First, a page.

While Sakurajima continually erupts today, ejecting clouds of ash and smoke, its most recent major eruption was in 1914. Locals knew before the big eruption that it was time to leave: they’d heard stories about the giant 18th century eruption when the islands’ wells boiled, shoals of dead fish washed up on shore, and earthquakes rattled their towns. In what was a rare eruptive event for Japan, home to explosive high silicate lava, Sakurajima belched a veritable flow of lava (溶岩), which covered villages and caused the island to grow, eventually connecting via isthmus to the mainland. The volcano erupts more than daily, spewing ash over Kagoshima-shi in the summer and further south in the winter.
December 30, 2011
A few days before New Years Eve I boarded a plane to Japan, carrying with me a Pelican case containing a camera, a netbook, an assortment of cables, and instructions on how to connect all of it to a telescope at Kagoshima University on the southernmost main island of Japan. The goal was to capture a Kuiper Belt object’s passing in front of a distant star in order to better understand the size and orbit of this icy world known as (20000) Varuna.
September 13, 2011
My last day at JAXA dawned, unsurprisingly, hot and humid. The lab group, however, did something surprising for lunch: we all went out to a restaurant for a meal. About ten of us moseyed out of the campus and past the safety signs, where Beoka and Morita-san posed with the flyers, riffs on the Mona Lisa and the three little pigs/big bad wolf.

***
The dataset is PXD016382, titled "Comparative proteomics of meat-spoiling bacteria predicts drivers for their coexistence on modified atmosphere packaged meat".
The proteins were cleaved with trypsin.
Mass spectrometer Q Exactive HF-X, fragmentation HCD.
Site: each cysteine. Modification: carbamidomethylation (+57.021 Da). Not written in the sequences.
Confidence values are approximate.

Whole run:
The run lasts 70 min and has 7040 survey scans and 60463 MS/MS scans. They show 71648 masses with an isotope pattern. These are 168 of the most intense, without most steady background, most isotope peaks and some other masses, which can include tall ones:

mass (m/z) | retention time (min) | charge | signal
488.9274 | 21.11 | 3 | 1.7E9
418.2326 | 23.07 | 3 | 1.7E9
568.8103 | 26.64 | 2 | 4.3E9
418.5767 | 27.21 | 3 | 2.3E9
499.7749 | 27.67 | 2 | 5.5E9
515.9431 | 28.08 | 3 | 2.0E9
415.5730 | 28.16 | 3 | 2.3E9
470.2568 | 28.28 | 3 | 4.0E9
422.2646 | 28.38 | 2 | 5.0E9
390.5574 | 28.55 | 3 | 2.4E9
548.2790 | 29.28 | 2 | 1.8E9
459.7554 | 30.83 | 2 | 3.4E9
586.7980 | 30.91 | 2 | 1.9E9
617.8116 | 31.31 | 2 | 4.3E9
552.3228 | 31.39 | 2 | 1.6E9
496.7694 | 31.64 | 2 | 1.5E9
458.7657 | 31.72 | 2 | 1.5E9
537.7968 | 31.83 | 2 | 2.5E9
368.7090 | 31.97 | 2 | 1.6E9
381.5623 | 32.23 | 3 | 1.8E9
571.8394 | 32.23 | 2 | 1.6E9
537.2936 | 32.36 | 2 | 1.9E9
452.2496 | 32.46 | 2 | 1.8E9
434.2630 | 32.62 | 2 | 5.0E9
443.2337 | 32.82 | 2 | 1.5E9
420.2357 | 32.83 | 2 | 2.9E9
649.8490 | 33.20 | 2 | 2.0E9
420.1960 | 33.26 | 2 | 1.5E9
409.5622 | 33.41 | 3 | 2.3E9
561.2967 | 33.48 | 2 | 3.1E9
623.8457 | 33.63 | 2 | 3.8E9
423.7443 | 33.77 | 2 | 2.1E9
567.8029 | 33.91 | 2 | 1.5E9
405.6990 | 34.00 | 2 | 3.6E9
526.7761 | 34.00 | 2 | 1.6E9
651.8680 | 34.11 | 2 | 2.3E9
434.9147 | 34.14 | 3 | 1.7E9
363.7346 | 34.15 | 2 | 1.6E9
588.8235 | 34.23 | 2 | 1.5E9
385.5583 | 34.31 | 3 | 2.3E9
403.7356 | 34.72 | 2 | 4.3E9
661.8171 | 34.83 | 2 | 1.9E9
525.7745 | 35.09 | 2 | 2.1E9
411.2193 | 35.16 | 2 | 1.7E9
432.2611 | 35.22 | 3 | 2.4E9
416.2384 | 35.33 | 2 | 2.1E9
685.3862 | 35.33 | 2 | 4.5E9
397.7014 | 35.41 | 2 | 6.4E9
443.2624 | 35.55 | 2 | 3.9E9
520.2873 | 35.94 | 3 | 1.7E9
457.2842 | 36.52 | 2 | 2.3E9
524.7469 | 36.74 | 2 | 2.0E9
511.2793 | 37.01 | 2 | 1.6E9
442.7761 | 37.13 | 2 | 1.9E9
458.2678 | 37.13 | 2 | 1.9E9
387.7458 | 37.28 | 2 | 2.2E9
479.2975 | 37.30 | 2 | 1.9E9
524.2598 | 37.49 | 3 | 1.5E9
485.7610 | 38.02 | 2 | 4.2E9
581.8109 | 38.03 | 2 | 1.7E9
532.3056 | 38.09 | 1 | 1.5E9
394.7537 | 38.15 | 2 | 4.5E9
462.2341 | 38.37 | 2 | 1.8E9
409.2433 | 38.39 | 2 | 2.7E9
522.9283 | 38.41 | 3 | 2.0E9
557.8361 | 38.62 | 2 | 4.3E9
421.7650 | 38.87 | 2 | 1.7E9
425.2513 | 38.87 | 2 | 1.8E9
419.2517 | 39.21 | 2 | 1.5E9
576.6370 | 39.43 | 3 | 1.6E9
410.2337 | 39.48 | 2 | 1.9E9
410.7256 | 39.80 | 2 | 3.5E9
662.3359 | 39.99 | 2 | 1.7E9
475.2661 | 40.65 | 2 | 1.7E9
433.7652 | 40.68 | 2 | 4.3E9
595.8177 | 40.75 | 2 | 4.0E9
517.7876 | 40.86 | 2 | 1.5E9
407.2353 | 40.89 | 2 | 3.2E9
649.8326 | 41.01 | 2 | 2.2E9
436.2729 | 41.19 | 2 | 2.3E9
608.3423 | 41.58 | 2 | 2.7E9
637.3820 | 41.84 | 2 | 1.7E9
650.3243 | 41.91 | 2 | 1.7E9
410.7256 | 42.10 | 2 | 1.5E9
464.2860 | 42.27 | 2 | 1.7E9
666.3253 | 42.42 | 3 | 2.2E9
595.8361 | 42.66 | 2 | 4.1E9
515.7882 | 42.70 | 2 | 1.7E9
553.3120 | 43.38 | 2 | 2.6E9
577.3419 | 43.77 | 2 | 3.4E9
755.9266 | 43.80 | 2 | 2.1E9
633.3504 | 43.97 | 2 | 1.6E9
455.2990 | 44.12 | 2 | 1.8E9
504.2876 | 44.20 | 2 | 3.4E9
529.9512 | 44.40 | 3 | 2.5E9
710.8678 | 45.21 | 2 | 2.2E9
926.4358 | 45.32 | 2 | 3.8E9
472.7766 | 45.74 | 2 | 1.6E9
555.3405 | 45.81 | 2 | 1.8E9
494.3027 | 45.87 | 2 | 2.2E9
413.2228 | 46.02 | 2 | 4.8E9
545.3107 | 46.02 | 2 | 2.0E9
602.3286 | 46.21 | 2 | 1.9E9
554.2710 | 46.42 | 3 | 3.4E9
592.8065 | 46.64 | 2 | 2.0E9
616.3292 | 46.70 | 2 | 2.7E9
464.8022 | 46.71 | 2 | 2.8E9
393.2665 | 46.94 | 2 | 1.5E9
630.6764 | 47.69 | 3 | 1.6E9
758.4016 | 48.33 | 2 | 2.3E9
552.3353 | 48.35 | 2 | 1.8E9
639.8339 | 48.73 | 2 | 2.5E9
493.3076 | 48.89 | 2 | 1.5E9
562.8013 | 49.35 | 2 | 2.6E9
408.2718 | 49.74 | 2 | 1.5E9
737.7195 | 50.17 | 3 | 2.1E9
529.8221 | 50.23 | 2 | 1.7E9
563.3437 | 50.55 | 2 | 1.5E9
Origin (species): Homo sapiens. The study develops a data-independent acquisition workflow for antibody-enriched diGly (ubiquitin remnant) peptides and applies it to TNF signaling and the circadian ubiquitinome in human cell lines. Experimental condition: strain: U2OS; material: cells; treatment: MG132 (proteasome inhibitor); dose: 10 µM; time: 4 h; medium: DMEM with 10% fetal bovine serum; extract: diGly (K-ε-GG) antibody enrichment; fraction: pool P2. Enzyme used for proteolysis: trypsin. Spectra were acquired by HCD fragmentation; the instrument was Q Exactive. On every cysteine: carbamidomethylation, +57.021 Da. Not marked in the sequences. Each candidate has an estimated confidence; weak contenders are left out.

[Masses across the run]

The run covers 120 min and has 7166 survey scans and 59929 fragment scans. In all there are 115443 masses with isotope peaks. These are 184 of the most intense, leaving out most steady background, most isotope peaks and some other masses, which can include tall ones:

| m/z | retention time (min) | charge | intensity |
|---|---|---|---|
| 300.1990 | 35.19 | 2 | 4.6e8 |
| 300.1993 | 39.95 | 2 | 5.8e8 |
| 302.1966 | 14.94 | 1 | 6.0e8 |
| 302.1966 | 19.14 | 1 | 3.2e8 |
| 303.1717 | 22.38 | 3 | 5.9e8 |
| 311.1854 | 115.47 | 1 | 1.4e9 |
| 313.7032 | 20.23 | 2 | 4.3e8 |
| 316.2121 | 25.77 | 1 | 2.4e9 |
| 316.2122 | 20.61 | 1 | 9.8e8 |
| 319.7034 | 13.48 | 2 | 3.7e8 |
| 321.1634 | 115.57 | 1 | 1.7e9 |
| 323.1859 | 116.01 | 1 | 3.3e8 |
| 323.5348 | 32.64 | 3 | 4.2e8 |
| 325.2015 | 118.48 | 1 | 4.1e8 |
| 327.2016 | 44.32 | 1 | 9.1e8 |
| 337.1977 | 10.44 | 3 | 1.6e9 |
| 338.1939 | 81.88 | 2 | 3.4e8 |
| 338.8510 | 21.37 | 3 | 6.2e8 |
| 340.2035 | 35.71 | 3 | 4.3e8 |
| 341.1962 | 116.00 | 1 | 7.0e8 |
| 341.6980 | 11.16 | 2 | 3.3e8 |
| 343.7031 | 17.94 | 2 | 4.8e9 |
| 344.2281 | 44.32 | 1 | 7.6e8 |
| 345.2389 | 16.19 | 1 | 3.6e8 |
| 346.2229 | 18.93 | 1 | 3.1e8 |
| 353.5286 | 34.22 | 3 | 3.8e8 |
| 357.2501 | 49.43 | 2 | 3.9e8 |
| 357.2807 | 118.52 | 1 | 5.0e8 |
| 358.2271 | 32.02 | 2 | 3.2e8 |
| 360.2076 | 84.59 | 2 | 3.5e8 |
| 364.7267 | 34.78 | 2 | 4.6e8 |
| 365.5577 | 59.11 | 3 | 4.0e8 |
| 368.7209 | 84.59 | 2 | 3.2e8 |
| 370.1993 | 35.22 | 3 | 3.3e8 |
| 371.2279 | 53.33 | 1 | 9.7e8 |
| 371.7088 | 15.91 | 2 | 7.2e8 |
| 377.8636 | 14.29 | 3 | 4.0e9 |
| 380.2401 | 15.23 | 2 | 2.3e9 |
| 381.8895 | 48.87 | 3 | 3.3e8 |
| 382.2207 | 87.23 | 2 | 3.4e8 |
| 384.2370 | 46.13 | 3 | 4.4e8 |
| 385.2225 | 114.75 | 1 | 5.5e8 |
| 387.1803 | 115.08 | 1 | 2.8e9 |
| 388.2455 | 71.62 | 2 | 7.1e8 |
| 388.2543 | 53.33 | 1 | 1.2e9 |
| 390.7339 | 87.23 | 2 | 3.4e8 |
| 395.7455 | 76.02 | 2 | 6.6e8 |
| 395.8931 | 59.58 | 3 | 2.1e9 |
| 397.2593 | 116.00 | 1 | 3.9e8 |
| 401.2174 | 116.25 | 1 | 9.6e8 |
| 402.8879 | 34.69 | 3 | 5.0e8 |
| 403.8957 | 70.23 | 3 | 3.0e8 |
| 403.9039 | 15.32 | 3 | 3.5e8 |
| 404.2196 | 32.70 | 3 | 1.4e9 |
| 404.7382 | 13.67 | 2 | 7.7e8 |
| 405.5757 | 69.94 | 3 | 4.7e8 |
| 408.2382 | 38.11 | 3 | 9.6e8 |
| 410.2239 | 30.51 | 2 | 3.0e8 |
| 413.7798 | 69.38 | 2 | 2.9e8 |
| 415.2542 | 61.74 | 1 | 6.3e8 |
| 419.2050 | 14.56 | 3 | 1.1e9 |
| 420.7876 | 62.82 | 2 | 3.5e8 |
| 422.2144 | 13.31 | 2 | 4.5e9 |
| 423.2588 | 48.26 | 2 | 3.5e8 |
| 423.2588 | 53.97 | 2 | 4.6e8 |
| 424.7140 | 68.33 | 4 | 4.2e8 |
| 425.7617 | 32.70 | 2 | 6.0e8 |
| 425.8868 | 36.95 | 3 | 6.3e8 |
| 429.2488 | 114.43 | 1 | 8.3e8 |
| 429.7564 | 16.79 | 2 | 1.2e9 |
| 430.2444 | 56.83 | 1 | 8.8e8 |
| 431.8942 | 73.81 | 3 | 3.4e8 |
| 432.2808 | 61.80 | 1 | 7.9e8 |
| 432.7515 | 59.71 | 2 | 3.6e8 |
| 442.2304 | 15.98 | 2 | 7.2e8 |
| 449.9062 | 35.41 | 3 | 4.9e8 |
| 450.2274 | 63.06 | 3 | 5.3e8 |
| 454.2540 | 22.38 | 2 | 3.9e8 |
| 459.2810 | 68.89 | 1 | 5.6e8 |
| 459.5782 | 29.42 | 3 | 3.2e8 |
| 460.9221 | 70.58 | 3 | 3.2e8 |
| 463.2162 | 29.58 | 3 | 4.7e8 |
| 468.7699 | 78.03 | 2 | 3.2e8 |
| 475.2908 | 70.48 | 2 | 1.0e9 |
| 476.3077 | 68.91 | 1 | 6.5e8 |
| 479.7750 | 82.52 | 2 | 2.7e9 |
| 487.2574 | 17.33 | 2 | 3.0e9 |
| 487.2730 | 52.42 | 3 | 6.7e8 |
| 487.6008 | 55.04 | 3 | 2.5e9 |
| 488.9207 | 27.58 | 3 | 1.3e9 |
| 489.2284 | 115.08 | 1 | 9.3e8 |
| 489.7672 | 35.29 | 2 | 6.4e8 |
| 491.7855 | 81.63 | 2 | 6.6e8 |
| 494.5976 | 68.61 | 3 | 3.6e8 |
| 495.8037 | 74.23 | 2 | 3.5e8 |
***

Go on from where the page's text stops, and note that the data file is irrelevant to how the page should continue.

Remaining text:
Our destination: スシロー (Sushiro-), a purveyor of 回転寿司 (kaiten zushi, or “conveyor belt sushi”).
We’ve all seen sushi moat restaurants where small boats of sushi float in a circular body of water surrounding chefs making rolls and tiny dishes; here was the Japanese original.
September 12, 2011
The great Fuji-san adventure continued: we’d seen the ice caves; now it was time for my final columnar basalt waterfall of Japan: Shiraito-no-taki (白糸の滝). After leaving the lava caves, we drove through the leafy forests and open fields; dense woods and steep valleys of Yamanashi Prefecture (山梨県, “mountain (Asian) pear prefecture”) and onto Shizuoka Prefecture (静岡県, “quiet hill prefecture”).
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September 12, 2011
Where were we? First we climbed Fuji-san in the dark, walked around the summit, descended down its slopes of scree, and spent the night at a vacation cabin, Tozawa, on the shore of Kawaguchiko. The adventure continues…
But first, a word or two about the local fruit suppliers. Everywhere we drove near Fuji-san sold fruit. Peaches (もも, momo). Grapes (ぶどう, budou). Mushrooms (きのこ, kinoko). Other local specialties from the mountain whose kanji and hiragana I didn’t recognize. A favorite rhyme about peaches and plums in Japan:
(A Japanese plum is a kind of peach, a peach is also a peach; both Japanese plum and peach are kinds of peaches.)
Yet, nowhere in these verdant prefectures did I see a single peach tree or grape vine, much less an orchard or a vineyard, despite abundant greenery and rich volcanic soil. Where do they grow those gigantic, dulcet, coral, iconic peaches so icon of the islands in Japan? Continue reading
September 11-12, 2011
河口湖, Kawaguchi-ko, literally translates to “‘river mouth’ lake”, one of the eponymous bodies of water in the Five Lakes District. Arriving at the lake was fuzzy in my memory: I promptly fell asleep as Tatsuya-san pulled out of the parking lot on Fuji-san and drove down the mountain slopes. Continue reading